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DNR lifts temporary road and trail closures in many Minnesota state forests (04/21/2010)
The Minnesota Department of Natural Resources (DNR) has opened many – but not all – of the roads and trails temporarily closed to highway licensed vehicles, commercial vehicles, and off-highway vehicles (OHV) used in Minnesota state forests this spring.

“Until the frost comes out of the roads and trails, the soil stays soft and may be susceptible to damage,” explained Mary Straka, OHV program consultant for the DNR’s Division of Parks and Trails. “Even if the vegetation is dry and burn restrictions are in effect, the roads and trails may not be firm yet. So we ask that riders check out our status reports frequently.”

State forest roads and trails closure status reports are listed on the DNR Web site, www.mndnr.gov, which is updated by 2 p.m. every Thursday and more often when possible. The DNR has posted signs announcing closures at state forest entry points and parking lots. Updates on the status of specific state forest roads and trails are also available from the DNR Information Center, 651-296-6157 or toll-free at 888-MINNDNR (646‑6367), between 8 a.m. and 4:30 p.m. weekdays.

Fire Prevention Week is April 18-24

The Minnesota Department of Natural Resources (DNR) has declared April 18-24 as Wildfire Prevention Week to increase awareness of outdoor fire hazards.

Normally, spring wildfire activity in the state begins in the metro area and moves north as the snow melts and green-up progresses northward. This year, due to the unusually warm, dry weather, the entire state entered fire season at about the same time.

The vegetation in the fields, swamps and other open areas is dead and dry,” said Larry Himanga, DNR wildfire prevention coordinator. “The fire danger in these areas remains a concern until new vegetation appears. Without adequate spring rain, we’re busy chasing fires.”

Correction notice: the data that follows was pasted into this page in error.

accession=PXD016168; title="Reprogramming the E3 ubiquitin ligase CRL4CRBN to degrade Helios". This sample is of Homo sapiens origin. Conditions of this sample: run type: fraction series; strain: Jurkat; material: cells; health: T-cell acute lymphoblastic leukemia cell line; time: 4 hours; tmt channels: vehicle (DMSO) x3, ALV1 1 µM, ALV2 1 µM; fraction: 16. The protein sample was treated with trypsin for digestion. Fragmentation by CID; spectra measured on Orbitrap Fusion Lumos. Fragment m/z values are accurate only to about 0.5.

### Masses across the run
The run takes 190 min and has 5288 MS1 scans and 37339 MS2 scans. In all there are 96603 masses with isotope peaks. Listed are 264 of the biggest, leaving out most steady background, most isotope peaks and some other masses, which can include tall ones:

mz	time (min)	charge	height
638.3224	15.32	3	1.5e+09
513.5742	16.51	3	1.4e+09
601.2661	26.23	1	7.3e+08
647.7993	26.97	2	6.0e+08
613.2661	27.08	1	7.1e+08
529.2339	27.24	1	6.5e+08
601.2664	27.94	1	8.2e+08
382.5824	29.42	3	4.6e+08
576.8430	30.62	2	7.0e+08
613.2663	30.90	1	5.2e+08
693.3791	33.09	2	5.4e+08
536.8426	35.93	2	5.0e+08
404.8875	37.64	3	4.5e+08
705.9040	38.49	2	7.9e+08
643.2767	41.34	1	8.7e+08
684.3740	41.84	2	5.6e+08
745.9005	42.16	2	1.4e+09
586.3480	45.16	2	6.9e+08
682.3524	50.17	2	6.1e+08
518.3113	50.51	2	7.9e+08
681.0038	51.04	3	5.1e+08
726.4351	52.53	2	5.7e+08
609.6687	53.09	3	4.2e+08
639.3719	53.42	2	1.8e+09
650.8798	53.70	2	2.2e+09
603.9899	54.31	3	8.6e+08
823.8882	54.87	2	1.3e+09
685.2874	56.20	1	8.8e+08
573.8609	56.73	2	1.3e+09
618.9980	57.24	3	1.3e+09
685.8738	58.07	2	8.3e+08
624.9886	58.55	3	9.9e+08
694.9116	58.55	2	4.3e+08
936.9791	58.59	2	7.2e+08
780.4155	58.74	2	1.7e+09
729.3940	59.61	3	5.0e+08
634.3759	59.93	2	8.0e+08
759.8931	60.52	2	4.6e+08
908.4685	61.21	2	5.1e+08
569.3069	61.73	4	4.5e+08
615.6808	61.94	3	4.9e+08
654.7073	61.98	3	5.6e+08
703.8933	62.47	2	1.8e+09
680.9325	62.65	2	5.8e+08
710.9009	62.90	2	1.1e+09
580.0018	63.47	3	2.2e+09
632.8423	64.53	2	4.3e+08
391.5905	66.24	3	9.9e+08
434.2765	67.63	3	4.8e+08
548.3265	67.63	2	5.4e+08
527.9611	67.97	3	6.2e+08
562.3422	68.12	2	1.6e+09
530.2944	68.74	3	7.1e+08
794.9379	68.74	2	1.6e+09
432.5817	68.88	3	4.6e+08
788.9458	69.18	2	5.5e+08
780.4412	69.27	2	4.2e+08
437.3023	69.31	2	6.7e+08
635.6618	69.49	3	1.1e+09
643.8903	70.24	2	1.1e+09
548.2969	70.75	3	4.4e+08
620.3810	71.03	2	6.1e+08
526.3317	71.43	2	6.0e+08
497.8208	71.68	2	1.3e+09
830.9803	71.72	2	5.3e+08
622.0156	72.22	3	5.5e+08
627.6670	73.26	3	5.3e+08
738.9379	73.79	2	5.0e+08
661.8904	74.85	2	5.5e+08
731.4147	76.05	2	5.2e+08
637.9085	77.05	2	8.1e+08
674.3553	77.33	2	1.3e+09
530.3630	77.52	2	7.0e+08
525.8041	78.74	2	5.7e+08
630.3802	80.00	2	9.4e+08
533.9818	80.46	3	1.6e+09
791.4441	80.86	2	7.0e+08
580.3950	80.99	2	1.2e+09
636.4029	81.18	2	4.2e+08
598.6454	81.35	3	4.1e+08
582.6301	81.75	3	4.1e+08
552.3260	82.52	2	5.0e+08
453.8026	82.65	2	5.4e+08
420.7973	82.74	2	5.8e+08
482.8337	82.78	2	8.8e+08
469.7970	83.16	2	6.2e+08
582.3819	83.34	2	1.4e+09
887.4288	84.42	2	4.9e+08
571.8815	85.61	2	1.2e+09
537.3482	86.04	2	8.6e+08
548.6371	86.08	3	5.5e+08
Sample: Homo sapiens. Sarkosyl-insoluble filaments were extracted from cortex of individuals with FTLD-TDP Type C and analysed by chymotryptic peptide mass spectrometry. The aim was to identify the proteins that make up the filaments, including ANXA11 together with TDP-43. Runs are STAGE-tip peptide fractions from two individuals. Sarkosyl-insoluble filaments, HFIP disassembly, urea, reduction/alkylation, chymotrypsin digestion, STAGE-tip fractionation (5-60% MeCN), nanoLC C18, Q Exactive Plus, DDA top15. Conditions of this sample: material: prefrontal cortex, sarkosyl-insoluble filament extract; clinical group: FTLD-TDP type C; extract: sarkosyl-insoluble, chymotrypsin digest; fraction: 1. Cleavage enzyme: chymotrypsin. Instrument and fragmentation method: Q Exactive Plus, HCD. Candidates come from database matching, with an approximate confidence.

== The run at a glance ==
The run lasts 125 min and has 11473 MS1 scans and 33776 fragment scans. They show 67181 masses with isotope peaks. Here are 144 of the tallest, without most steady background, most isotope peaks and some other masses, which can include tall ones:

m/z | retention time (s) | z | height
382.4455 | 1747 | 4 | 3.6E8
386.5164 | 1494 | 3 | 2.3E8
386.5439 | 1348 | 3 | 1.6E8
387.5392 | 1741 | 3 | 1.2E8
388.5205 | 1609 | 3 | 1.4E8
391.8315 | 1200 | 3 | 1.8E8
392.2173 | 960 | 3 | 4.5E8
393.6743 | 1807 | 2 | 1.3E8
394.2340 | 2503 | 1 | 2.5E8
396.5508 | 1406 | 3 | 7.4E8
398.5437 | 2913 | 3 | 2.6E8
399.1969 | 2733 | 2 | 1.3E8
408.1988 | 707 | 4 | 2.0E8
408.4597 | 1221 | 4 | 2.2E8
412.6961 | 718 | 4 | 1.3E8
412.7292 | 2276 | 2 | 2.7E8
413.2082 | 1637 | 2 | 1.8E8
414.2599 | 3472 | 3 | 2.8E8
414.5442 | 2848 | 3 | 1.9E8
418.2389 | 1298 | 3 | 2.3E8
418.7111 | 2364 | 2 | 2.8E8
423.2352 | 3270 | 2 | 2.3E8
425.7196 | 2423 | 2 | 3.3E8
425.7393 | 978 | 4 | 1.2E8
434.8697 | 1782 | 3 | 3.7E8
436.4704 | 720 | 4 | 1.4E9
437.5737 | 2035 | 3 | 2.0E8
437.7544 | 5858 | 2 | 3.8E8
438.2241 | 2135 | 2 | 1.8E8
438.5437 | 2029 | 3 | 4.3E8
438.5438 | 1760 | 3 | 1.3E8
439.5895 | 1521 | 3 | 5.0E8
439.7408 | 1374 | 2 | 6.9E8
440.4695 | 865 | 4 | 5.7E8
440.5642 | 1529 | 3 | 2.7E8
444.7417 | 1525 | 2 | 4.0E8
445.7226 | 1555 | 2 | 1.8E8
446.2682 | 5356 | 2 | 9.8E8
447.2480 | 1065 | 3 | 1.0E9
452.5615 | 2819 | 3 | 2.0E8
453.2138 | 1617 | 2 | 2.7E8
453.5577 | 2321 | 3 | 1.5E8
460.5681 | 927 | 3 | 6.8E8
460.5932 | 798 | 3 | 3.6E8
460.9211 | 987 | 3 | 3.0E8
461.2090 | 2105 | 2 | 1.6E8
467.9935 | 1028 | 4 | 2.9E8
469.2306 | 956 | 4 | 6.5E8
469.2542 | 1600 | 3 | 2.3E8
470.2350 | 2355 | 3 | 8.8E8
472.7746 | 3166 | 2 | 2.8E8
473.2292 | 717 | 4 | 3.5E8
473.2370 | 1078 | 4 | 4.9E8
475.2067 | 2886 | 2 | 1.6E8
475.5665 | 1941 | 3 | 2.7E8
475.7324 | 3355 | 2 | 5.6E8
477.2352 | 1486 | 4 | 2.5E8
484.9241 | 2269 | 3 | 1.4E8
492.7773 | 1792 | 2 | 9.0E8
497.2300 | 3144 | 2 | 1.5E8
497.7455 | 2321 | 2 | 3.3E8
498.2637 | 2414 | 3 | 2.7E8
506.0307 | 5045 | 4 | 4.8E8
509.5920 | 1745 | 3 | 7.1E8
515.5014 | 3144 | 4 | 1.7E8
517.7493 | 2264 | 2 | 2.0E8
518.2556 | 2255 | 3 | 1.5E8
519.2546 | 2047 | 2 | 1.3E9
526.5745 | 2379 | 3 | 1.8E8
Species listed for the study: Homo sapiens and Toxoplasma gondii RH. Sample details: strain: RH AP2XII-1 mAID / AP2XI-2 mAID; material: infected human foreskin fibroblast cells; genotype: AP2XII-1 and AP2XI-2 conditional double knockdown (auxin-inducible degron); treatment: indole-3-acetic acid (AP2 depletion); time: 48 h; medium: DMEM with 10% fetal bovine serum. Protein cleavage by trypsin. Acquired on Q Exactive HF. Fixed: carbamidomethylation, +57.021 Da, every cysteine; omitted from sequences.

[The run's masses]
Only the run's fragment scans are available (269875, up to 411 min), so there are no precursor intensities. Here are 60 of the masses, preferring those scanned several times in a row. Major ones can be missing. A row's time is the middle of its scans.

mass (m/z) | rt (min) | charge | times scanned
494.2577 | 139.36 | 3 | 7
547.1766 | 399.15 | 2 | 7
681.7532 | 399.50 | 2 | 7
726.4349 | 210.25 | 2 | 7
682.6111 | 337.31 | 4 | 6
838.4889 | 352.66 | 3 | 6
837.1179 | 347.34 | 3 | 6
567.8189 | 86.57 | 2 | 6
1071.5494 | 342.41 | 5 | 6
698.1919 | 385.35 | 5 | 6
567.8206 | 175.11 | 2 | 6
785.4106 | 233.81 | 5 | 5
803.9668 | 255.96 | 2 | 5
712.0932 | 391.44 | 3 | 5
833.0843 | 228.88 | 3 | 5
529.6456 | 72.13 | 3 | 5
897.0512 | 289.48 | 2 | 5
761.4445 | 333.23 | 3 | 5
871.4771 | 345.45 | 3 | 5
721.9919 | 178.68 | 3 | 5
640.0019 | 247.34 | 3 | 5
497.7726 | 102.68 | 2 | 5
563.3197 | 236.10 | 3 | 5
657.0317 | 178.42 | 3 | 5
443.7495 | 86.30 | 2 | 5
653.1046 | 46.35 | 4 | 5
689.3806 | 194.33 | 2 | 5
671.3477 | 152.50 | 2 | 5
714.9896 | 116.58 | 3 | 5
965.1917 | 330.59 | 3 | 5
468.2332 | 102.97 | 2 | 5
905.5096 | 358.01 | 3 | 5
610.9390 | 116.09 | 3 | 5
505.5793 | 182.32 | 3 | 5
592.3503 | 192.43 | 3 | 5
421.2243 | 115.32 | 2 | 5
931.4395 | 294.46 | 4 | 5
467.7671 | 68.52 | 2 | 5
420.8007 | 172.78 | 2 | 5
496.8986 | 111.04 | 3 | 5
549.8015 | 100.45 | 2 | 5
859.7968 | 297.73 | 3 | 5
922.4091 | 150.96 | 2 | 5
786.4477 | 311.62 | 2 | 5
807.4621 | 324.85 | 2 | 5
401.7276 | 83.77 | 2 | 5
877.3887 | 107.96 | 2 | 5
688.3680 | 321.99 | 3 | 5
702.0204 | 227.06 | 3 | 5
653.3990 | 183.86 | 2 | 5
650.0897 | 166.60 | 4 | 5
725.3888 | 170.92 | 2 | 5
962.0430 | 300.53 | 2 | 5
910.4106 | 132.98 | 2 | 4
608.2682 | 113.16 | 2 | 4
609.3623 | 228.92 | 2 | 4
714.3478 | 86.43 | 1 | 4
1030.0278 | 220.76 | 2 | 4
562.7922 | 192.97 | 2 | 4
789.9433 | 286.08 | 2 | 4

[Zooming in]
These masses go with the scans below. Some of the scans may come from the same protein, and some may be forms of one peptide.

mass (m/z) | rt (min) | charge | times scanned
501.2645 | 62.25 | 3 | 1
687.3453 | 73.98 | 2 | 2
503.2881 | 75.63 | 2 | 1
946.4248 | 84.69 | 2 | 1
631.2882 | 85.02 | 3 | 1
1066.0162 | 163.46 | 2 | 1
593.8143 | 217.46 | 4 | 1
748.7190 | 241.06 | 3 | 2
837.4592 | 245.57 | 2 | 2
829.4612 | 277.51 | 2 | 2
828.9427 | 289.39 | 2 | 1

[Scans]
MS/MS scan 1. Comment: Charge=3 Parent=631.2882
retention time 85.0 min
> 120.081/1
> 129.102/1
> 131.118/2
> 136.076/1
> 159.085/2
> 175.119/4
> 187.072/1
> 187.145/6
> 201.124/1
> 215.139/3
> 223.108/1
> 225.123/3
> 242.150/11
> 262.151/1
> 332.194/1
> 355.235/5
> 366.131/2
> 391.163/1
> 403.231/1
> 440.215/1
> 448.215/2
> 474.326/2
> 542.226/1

The early fire season has stretched thin Minnesota’s wildland firefighters and local fire departments.

Himanga encourages people to make a special effort to check burning restrictions in their areas, to remember to obtain a permit, to carefully control their debris fires and to remember that piled debris can hold hot coals for several days.

To find out about state fire restrictions and other fire information, go to mndnr.gov/forestry/fire . To find out how to obtain a burning permit, visit mndnr.gov/forestry/fire/questions.html

The DNR has already placed additional restrictions on burning activities; limiting campfires in dispersed areas. As always, the DNR encourages landowners to find alternatives to burning, such as chipping or composting.

Every year, DNR Forestry personnel respond to some 1,500 wildfires. Most are caused by careless and unnecessary debris burning. So far this year, DNR firefighters have responded to 705 fires that have burned 15,084 acres. 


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